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Over the years, Wikipedia has managed to create a chasm between educators. Some educators have preached that great evil resides in all things Wiki. Others, such as ourselves, have always said Wiki is a great place to begin research.

Wiki has many advantages over a standard dusty set of 10 year old encyclopedias. Obviously, the fact that it is probably more current is a huge one. Another is the fact that Wiki is searchable. That fact makes it extremely easy to find information that would otherwise be extremely tedious to find.

Wiki has stated that they are not a credible source, however, many educators in the K-12 and Higher Ed systems are beginning to accept Wikipedia citations.

We had the pleasure of presenting paperless classrooms at the Alabama Educational Technology Conference recently. While we were not presenting, we attended other concurrent sessions. One of those sessions was presented by Jeff Utecht. Jeff showed the audience things about Wiki that many of us were not aware of.

For example, all Wikipedia entries are ‘graded’. Entries that are ‘stubs’ or ‘starts’ are generally considered not accurate or credible. However, articles graded as a C level article could be considered credible, and A or B graded articles almost certainly are.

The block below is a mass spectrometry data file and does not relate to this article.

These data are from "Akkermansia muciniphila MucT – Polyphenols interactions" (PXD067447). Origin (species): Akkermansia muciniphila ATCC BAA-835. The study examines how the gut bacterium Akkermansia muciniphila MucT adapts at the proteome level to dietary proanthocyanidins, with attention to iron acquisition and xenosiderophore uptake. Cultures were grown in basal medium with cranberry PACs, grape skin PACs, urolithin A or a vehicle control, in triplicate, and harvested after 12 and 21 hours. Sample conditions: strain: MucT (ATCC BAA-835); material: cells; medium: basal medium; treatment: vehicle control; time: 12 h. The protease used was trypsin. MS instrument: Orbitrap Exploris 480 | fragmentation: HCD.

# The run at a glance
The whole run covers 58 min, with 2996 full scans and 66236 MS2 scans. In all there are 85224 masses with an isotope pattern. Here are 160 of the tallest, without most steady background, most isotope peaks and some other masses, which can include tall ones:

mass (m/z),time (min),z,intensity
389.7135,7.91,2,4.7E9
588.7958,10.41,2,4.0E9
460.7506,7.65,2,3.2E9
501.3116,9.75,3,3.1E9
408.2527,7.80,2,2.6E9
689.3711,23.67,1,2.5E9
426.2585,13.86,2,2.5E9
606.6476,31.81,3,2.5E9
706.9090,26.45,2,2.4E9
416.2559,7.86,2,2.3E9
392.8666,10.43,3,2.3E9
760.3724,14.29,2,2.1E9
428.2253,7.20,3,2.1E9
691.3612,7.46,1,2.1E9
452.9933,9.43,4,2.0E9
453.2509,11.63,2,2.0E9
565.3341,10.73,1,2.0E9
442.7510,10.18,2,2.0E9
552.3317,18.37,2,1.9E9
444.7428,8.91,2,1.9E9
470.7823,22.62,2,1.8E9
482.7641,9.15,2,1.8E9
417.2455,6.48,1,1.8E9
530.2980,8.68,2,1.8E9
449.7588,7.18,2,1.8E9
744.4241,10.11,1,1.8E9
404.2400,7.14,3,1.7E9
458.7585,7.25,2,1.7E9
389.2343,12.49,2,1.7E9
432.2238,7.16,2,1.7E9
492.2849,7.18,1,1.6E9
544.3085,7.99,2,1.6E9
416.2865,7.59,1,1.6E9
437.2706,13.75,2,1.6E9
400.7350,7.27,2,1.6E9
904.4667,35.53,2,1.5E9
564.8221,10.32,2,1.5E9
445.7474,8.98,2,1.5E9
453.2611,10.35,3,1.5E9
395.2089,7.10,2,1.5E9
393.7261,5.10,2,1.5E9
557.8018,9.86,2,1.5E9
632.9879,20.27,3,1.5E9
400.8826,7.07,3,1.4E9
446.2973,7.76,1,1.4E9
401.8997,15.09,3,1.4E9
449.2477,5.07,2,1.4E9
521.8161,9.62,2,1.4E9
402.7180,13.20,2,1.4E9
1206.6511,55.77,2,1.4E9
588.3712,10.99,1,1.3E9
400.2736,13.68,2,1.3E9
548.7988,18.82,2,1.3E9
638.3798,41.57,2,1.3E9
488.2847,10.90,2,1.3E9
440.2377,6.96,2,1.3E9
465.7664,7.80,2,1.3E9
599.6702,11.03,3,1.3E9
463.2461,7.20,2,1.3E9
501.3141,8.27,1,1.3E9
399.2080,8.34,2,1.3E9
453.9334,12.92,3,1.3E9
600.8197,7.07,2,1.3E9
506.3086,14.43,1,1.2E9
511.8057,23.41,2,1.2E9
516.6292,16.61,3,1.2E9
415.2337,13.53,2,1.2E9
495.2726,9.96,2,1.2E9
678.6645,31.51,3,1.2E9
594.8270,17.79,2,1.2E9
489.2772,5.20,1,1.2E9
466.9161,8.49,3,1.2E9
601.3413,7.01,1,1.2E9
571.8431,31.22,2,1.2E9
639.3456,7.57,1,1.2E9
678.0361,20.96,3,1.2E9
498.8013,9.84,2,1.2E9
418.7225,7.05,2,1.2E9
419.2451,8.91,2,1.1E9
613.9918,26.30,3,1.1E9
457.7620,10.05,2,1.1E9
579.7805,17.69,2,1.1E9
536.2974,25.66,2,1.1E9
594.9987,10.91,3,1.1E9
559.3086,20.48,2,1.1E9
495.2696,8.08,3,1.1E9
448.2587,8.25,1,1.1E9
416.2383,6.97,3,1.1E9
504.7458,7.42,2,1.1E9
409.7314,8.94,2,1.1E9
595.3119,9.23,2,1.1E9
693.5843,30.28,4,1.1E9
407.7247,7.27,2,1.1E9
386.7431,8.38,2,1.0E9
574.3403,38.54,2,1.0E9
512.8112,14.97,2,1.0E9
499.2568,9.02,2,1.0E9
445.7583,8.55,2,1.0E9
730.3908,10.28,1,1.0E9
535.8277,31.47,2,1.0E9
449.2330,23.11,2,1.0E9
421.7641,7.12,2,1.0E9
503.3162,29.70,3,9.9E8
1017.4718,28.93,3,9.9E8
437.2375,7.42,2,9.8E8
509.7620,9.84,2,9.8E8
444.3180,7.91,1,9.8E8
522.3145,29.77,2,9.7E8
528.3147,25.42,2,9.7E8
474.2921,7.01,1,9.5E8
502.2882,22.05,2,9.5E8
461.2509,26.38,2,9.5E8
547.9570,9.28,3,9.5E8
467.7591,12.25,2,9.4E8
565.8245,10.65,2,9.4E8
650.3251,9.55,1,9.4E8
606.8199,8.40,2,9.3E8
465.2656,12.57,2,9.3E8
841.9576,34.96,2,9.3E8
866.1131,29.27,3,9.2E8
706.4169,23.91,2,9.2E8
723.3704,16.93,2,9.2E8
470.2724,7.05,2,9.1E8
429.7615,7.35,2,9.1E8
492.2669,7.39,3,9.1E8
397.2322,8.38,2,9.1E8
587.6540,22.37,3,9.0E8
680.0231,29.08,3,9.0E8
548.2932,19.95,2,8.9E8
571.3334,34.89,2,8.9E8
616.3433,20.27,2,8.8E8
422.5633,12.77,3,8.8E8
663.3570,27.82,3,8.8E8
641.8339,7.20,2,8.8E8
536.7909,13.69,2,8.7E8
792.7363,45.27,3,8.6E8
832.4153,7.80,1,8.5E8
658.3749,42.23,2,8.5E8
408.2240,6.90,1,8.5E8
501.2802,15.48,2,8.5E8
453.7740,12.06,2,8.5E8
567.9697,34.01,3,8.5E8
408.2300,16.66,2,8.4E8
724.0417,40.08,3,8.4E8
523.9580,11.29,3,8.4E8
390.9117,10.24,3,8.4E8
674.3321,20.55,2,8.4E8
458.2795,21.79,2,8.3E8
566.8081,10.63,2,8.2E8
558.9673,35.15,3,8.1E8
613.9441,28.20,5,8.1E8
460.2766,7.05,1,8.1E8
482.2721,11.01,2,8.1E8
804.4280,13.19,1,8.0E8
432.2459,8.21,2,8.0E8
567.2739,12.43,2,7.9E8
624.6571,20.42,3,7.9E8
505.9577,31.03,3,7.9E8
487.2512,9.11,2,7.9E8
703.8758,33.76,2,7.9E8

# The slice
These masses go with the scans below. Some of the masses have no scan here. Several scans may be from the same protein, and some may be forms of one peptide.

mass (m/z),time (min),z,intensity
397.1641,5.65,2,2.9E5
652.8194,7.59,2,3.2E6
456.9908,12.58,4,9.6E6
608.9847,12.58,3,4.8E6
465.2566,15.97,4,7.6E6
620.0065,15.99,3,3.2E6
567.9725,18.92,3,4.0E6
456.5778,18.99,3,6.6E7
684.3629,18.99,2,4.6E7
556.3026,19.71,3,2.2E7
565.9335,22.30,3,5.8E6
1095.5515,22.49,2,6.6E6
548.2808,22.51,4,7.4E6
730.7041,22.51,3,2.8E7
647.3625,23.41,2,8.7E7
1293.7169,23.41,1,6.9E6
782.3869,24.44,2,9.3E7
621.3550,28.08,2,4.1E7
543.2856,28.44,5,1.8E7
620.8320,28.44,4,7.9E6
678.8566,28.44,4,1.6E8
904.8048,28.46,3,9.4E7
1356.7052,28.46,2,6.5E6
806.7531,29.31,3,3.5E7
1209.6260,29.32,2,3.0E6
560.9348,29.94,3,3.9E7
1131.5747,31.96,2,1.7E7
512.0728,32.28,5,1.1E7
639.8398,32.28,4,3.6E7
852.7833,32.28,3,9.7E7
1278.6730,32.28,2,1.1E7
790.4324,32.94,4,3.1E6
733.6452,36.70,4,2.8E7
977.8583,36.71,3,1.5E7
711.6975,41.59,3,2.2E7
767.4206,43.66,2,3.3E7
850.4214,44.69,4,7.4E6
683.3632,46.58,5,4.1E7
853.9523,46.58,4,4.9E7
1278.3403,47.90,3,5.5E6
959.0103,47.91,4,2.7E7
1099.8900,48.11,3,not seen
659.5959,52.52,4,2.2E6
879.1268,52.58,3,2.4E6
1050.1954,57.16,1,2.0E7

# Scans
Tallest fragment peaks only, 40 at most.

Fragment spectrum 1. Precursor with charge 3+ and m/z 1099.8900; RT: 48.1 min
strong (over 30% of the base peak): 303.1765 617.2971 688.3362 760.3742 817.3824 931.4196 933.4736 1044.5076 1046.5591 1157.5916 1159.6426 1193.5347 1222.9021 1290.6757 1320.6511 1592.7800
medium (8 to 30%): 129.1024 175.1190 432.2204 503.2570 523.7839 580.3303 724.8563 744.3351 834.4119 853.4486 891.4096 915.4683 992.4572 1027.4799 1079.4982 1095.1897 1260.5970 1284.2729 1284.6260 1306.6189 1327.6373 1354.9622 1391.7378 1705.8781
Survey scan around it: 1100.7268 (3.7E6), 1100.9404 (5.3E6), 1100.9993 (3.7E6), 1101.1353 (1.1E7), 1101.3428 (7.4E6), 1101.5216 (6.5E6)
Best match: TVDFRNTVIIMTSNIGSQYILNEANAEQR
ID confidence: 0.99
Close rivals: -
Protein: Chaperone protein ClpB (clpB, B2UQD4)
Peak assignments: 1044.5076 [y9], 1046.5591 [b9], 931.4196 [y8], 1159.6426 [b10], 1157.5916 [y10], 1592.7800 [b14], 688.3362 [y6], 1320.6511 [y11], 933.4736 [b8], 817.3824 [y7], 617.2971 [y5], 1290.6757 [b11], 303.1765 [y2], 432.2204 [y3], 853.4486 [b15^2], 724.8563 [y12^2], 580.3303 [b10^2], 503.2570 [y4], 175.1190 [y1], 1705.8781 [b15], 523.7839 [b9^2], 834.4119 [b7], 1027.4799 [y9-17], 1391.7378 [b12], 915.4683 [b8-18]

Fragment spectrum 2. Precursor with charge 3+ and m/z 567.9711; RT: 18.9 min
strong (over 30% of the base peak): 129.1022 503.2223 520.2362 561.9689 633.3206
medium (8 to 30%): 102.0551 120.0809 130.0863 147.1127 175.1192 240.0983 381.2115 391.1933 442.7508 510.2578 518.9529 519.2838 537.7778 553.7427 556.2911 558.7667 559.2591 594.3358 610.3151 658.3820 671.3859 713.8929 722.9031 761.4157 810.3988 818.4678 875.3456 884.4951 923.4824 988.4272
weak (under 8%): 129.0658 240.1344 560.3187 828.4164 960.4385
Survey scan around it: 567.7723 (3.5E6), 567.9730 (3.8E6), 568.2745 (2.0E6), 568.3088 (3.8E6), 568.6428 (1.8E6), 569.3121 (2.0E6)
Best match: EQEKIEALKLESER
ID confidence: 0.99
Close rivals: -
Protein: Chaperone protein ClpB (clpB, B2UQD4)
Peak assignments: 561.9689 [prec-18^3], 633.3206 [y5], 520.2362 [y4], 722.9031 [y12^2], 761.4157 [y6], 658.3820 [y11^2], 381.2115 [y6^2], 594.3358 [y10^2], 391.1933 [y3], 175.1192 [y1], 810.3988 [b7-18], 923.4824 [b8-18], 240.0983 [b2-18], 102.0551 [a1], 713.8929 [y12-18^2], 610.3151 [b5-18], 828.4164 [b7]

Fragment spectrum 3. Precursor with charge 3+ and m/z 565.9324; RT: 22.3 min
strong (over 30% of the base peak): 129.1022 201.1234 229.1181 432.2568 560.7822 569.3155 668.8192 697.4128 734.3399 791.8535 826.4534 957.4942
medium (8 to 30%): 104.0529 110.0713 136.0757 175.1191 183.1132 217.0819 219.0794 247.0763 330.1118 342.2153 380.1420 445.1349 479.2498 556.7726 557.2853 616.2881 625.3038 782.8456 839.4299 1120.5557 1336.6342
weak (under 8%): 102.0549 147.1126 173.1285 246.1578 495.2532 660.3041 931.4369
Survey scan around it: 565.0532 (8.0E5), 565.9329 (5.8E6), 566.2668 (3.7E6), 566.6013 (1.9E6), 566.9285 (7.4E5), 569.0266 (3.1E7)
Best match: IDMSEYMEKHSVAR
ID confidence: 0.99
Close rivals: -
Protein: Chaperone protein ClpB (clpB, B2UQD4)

The key here is that you have to teach students how to tell what is credible. You can no longer just preach Wiki is bad, when in fact, it is often more up to date and more accurate than other sources.

So, the question is, how do we see what each article is graded?  It is far simpler than we think.

First, let’s start with the Wiki quality scale. An example of this can be found by scrolling down on the following page:


Next, in order to find an articles rating, you just click on the TALK tab near the top of the article.

wiki talk link

You then see the screen that gives you some of the nitty gritty about it’s quality rating. This is where you see just how credible an article is.

So, the answer to the question… Is Wikipedia a credible source?  The answer is changing over time… it could be credible.